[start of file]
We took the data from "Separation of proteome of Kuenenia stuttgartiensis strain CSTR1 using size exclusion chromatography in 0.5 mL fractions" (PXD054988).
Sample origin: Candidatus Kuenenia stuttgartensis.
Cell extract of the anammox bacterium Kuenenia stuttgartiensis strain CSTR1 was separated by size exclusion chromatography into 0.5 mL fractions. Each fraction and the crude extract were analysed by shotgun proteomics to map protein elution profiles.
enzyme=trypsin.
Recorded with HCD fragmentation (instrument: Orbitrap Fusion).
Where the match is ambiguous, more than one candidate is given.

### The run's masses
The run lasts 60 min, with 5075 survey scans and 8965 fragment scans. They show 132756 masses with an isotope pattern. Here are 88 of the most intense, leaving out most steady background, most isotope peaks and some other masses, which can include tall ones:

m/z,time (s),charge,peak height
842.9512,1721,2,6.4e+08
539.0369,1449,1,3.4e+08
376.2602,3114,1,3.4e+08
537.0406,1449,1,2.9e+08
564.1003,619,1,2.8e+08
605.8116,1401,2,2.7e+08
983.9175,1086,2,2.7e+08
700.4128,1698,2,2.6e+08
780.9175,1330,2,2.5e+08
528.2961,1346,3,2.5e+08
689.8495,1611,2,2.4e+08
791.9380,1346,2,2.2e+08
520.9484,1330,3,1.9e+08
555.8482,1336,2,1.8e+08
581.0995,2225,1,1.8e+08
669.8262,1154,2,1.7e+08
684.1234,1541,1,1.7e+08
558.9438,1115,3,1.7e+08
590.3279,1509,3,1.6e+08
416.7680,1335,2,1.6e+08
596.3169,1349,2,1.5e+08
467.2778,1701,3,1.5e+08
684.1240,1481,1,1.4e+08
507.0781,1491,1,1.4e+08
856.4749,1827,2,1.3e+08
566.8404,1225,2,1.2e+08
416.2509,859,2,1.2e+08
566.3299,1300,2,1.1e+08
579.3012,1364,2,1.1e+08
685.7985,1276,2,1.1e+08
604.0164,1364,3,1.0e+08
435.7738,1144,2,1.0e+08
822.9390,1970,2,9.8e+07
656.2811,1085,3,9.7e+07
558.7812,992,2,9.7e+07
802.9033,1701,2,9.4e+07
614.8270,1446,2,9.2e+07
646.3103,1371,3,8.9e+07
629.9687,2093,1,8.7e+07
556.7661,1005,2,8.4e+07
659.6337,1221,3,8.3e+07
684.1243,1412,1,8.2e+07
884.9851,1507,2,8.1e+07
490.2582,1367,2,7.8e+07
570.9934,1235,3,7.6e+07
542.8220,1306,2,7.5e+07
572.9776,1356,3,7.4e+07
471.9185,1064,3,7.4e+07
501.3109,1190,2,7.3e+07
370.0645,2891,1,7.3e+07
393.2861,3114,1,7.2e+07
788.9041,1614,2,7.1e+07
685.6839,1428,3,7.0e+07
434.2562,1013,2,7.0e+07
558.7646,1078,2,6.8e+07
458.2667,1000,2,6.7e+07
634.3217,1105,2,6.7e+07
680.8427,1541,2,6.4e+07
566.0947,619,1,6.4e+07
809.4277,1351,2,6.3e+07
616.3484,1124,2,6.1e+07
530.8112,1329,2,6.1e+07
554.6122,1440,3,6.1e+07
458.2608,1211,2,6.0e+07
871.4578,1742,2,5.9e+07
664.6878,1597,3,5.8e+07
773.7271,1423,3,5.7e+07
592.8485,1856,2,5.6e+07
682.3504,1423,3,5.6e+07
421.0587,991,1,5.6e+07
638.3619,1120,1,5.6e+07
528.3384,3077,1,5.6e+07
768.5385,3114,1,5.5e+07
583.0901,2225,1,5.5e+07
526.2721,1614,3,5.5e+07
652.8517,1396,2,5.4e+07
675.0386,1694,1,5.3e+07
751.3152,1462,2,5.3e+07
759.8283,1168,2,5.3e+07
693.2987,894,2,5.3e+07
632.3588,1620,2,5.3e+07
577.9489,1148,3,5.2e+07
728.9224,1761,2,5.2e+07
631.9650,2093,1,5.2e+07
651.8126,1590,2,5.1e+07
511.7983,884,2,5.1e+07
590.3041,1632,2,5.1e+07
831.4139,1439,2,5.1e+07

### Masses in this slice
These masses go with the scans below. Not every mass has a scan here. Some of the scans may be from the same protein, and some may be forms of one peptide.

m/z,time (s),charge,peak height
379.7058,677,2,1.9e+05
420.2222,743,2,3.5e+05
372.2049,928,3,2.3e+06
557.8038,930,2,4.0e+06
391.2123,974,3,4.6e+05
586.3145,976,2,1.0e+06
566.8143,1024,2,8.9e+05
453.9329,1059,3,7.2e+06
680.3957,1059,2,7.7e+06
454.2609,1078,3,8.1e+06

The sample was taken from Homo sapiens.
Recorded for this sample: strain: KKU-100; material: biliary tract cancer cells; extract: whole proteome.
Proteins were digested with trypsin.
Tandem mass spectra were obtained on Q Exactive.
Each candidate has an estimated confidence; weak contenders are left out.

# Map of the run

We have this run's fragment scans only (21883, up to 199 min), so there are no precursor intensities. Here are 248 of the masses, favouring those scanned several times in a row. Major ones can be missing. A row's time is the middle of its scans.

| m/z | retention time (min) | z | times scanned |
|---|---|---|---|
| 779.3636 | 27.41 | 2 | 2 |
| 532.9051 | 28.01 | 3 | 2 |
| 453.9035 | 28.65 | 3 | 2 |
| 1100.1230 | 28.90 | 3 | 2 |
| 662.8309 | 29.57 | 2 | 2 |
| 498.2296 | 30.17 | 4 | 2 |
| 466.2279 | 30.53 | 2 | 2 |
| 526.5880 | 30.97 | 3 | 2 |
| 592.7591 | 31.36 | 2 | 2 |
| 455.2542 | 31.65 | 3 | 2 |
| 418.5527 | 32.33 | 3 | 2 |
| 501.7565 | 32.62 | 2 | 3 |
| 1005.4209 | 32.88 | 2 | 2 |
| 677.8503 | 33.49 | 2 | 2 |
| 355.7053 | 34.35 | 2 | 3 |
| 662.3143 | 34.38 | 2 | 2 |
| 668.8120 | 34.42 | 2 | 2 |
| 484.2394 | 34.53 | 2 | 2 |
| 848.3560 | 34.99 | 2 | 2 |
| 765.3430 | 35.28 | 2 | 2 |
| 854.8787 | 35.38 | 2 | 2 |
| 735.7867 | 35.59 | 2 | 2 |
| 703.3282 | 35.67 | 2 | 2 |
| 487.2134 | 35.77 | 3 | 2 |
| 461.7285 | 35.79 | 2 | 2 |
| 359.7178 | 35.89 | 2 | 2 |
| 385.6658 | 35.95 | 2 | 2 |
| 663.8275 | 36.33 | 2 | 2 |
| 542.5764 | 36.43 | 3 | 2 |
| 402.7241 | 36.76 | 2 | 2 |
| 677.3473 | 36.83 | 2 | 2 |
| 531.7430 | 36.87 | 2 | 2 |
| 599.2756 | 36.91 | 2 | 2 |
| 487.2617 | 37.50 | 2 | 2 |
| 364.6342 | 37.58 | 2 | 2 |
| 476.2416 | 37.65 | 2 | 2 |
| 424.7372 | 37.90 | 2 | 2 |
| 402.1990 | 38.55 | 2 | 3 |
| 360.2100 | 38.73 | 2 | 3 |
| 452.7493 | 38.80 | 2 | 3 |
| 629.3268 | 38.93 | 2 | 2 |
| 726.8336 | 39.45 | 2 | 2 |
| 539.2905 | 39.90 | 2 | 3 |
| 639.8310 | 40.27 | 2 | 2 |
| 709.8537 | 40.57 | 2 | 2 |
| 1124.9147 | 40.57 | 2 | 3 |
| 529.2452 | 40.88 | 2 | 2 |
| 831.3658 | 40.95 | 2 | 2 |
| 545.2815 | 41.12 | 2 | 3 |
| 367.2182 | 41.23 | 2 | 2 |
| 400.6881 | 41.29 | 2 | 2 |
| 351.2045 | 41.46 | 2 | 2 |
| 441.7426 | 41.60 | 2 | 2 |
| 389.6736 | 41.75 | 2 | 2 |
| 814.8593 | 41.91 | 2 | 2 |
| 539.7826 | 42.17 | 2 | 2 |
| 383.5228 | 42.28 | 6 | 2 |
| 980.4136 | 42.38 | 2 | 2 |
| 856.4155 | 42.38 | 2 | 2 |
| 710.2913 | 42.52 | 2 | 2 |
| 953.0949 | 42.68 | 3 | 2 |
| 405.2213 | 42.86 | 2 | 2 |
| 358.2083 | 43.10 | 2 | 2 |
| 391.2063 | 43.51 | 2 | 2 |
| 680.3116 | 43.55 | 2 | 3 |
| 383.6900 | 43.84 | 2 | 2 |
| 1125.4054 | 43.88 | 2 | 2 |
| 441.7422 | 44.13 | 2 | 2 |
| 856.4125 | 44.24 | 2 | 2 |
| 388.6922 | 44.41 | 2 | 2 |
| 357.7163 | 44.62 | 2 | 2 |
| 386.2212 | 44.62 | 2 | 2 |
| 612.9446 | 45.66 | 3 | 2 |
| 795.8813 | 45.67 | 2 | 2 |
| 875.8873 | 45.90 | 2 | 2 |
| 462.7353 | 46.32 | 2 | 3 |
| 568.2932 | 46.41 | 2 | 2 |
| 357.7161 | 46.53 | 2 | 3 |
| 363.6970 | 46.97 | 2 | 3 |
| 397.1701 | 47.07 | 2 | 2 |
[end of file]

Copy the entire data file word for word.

We took the data from "Separation of proteome of Kuenenia stuttgartiensis strain CSTR1 using size exclusion chromatography in 0.5 mL fractions" (PXD054988).
Sample origin: Candidatus Kuenenia stuttgartensis.
Cell extract of the anammox bacterium Kuenenia stuttgartiensis strain CSTR1 was separated by size exclusion chromatography into 0.5 mL fractions. Each fraction and the crude extract were analysed by shotgun proteomics to map protein elution profiles.
enzyme=trypsin.
Recorded with HCD fragmentation (instrument: Orbitrap Fusion).
Where the match is ambiguous, more than one candidate is given.

### The run's masses
The run lasts 60 min, with 5075 survey scans and 8965 fragment scans. They show 132756 masses with an isotope pattern. Here are 88 of the most intense, leaving out most steady background, most isotope peaks and some other masses, which can include tall ones:

m/z,time (s),charge,peak height
842.9512,1721,2,6.4e+08
539.0369,1449,1,3.4e+08
376.2602,3114,1,3.4e+08
537.0406,1449,1,2.9e+08
564.1003,619,1,2.8e+08
605.8116,1401,2,2.7e+08
983.9175,1086,2,2.7e+08
700.4128,1698,2,2.6e+08
780.9175,1330,2,2.5e+08
528.2961,1346,3,2.5e+08
689.8495,1611,2,2.4e+08
791.9380,1346,2,2.2e+08
520.9484,1330,3,1.9e+08
555.8482,1336,2,1.8e+08
581.0995,2225,1,1.8e+08
669.8262,1154,2,1.7e+08
684.1234,1541,1,1.7e+08
558.9438,1115,3,1.7e+08
590.3279,1509,3,1.6e+08
416.7680,1335,2,1.6e+08
596.3169,1349,2,1.5e+08
467.2778,1701,3,1.5e+08
684.1240,1481,1,1.4e+08
507.0781,1491,1,1.4e+08
856.4749,1827,2,1.3e+08
566.8404,1225,2,1.2e+08
416.2509,859,2,1.2e+08
566.3299,1300,2,1.1e+08
579.3012,1364,2,1.1e+08
685.7985,1276,2,1.1e+08
604.0164,1364,3,1.0e+08
435.7738,1144,2,1.0e+08
822.9390,1970,2,9.8e+07
656.2811,1085,3,9.7e+07
558.7812,992,2,9.7e+07
802.9033,1701,2,9.4e+07
614.8270,1446,2,9.2e+07
646.3103,1371,3,8.9e+07
629.9687,2093,1,8.7e+07
556.7661,1005,2,8.4e+07
659.6337,1221,3,8.3e+07
684.1243,1412,1,8.2e+07
884.9851,1507,2,8.1e+07
490.2582,1367,2,7.8e+07
570.9934,1235,3,7.6e+07
542.8220,1306,2,7.5e+07
572.9776,1356,3,7.4e+07
471.9185,1064,3,7.4e+07
501.3109,1190,2,7.3e+07
370.0645,2891,1,7.3e+07
393.2861,3114,1,7.2e+07
788.9041,1614,2,7.1e+07
685.6839,1428,3,7.0e+07
434.2562,1013,2,7.0e+07
558.7646,1078,2,6.8e+07
458.2667,1000,2,6.7e+07
634.3217,1105,2,6.7e+07
680.8427,1541,2,6.4e+07
566.0947,619,1,6.4e+07
809.4277,1351,2,6.3e+07
616.3484,1124,2,6.1e+07
530.8112,1329,2,6.1e+07
554.6122,1440,3,6.1e+07
458.2608,1211,2,6.0e+07
871.4578,1742,2,5.9e+07
664.6878,1597,3,5.8e+07
773.7271,1423,3,5.7e+07
592.8485,1856,2,5.6e+07
682.3504,1423,3,5.6e+07
421.0587,991,1,5.6e+07
638.3619,1120,1,5.6e+07
528.3384,3077,1,5.6e+07
768.5385,3114,1,5.5e+07
583.0901,2225,1,5.5e+07
526.2721,1614,3,5.5e+07
652.8517,1396,2,5.4e+07
675.0386,1694,1,5.3e+07
751.3152,1462,2,5.3e+07
759.8283,1168,2,5.3e+07
693.2987,894,2,5.3e+07
632.3588,1620,2,5.3e+07
577.9489,1148,3,5.2e+07
728.9224,1761,2,5.2e+07
631.9650,2093,1,5.2e+07
651.8126,1590,2,5.1e+07
511.7983,884,2,5.1e+07
590.3041,1632,2,5.1e+07
831.4139,1439,2,5.1e+07

### Masses in this slice
These masses go with the scans below. Not every mass has a scan here. Some of the scans may be from the same protein, and some may be forms of one peptide.

m/z,time (s),charge,peak height
379.7058,677,2,1.9e+05
420.2222,743,2,3.5e+05
372.2049,928,3,2.3e+06
557.8038,930,2,4.0e+06
391.2123,974,3,4.6e+05
586.3145,976,2,1.0e+06
566.8143,1024,2,8.9e+05
453.9329,1059,3,7.2e+06
680.3957,1059,2,7.7e+06
454.2609,1078,3,8.1e+06

The sample was taken from Homo sapiens.
Recorded for this sample: strain: KKU-100; material: biliary tract cancer cells; extract: whole proteome.
Proteins were digested with trypsin.
Tandem mass spectra were obtained on Q Exactive.
Each candidate has an estimated confidence; weak contenders are left out.

# Map of the run

We have this run's fragment scans only (21883, up to 199 min), so there are no precursor intensities. Here are 248 of the masses, favouring those scanned several times in a row. Major ones can be missing. A row's time is the middle of its scans.

| m/z | retention time (min) | z | times scanned |
|---|---|---|---|
| 779.3636 | 27.41 | 2 | 2 |
| 532.9051 | 28.01 | 3 | 2 |
| 453.9035 | 28.65 | 3 | 2 |
| 1100.1230 | 28.90 | 3 | 2 |
| 662.8309 | 29.57 | 2 | 2 |
| 498.2296 | 30.17 | 4 | 2 |
| 466.2279 | 30.53 | 2 | 2 |
| 526.5880 | 30.97 | 3 | 2 |
| 592.7591 | 31.36 | 2 | 2 |
| 455.2542 | 31.65 | 3 | 2 |
| 418.5527 | 32.33 | 3 | 2 |
| 501.7565 | 32.62 | 2 | 3 |
| 1005.4209 | 32.88 | 2 | 2 |
| 677.8503 | 33.49 | 2 | 2 |
| 355.7053 | 34.35 | 2 | 3 |
| 662.3143 | 34.38 | 2 | 2 |
| 668.8120 | 34.42 | 2 | 2 |
| 484.2394 | 34.53 | 2 | 2 |
| 848.3560 | 34.99 | 2 | 2 |
| 765.3430 | 35.28 | 2 | 2 |
| 854.8787 | 35.38 | 2 | 2 |
| 735.7867 | 35.59 | 2 | 2 |
| 703.3282 | 35.67 | 2 | 2 |
| 487.2134 | 35.77 | 3 | 2 |
| 461.7285 | 35.79 | 2 | 2 |
| 359.7178 | 35.89 | 2 | 2 |
| 385.6658 | 35.95 | 2 | 2 |
| 663.8275 | 36.33 | 2 | 2 |
| 542.5764 | 36.43 | 3 | 2 |
| 402.7241 | 36.76 | 2 | 2 |
| 677.3473 | 36.83 | 2 | 2 |
| 531.7430 | 36.87 | 2 | 2 |
| 599.2756 | 36.91 | 2 | 2 |
| 487.2617 | 37.50 | 2 | 2 |
| 364.6342 | 37.58 | 2 | 2 |
| 476.2416 | 37.65 | 2 | 2 |
| 424.7372 | 37.90 | 2 | 2 |
| 402.1990 | 38.55 | 2 | 3 |
| 360.2100 | 38.73 | 2 | 3 |
| 452.7493 | 38.80 | 2 | 3 |
| 629.3268 | 38.93 | 2 | 2 |
| 726.8336 | 39.45 | 2 | 2 |
| 539.2905 | 39.90 | 2 | 3 |
| 639.8310 | 40.27 | 2 | 2 |
| 709.8537 | 40.57 | 2 | 2 |
| 1124.9147 | 40.57 | 2 | 3 |
| 529.2452 | 40.88 | 2 | 2 |
| 831.3658 | 40.95 | 2 | 2 |
| 545.2815 | 41.12 | 2 | 3 |
| 367.2182 | 41.23 | 2 | 2 |
| 400.6881 | 41.29 | 2 | 2 |
| 351.2045 | 41.46 | 2 | 2 |
| 441.7426 | 41.60 | 2 | 2 |
| 389.6736 | 41.75 | 2 | 2 |
| 814.8593 | 41.91 | 2 | 2 |
| 539.7826 | 42.17 | 2 | 2 |
| 383.5228 | 42.28 | 6 | 2 |
| 980.4136 | 42.38 | 2 | 2 |
| 856.4155 | 42.38 | 2 | 2 |
| 710.2913 | 42.52 | 2 | 2 |
| 953.0949 | 42.68 | 3 | 2 |
| 405.2213 | 42.86 | 2 | 2 |
| 358.2083 | 43.10 | 2 | 2 |
| 391.2063 | 43.51 | 2 | 2 |
| 680.3116 | 43.55 | 2 | 3 |
| 383.6900 | 43.84 | 2 | 2 |
| 1125.4054 | 43.88 | 2 | 2 |
| 441.7422 | 44.13 | 2 | 2 |
| 856.4125 | 44.24 | 2 | 2 |
| 388.6922 | 44.41 | 2 | 2 |
| 357.7163 | 44.62 | 2 | 2 |
| 386.2212 | 44.62 | 2 | 2 |
| 612.9446 | 45.66 | 3 | 2 |
| 795.8813 | 45.67 | 2 | 2 |
| 875.8873 | 45.90 | 2 | 2 |
| 462.7353 | 46.32 | 2 | 3 |
| 568.2932 | 46.41 | 2 | 2 |
| 357.7161 | 46.53 | 2 | 3 |
| 363.6970 | 46.97 | 2 | 3 |
| 397.1701 | 47.07 | 2 | 2 |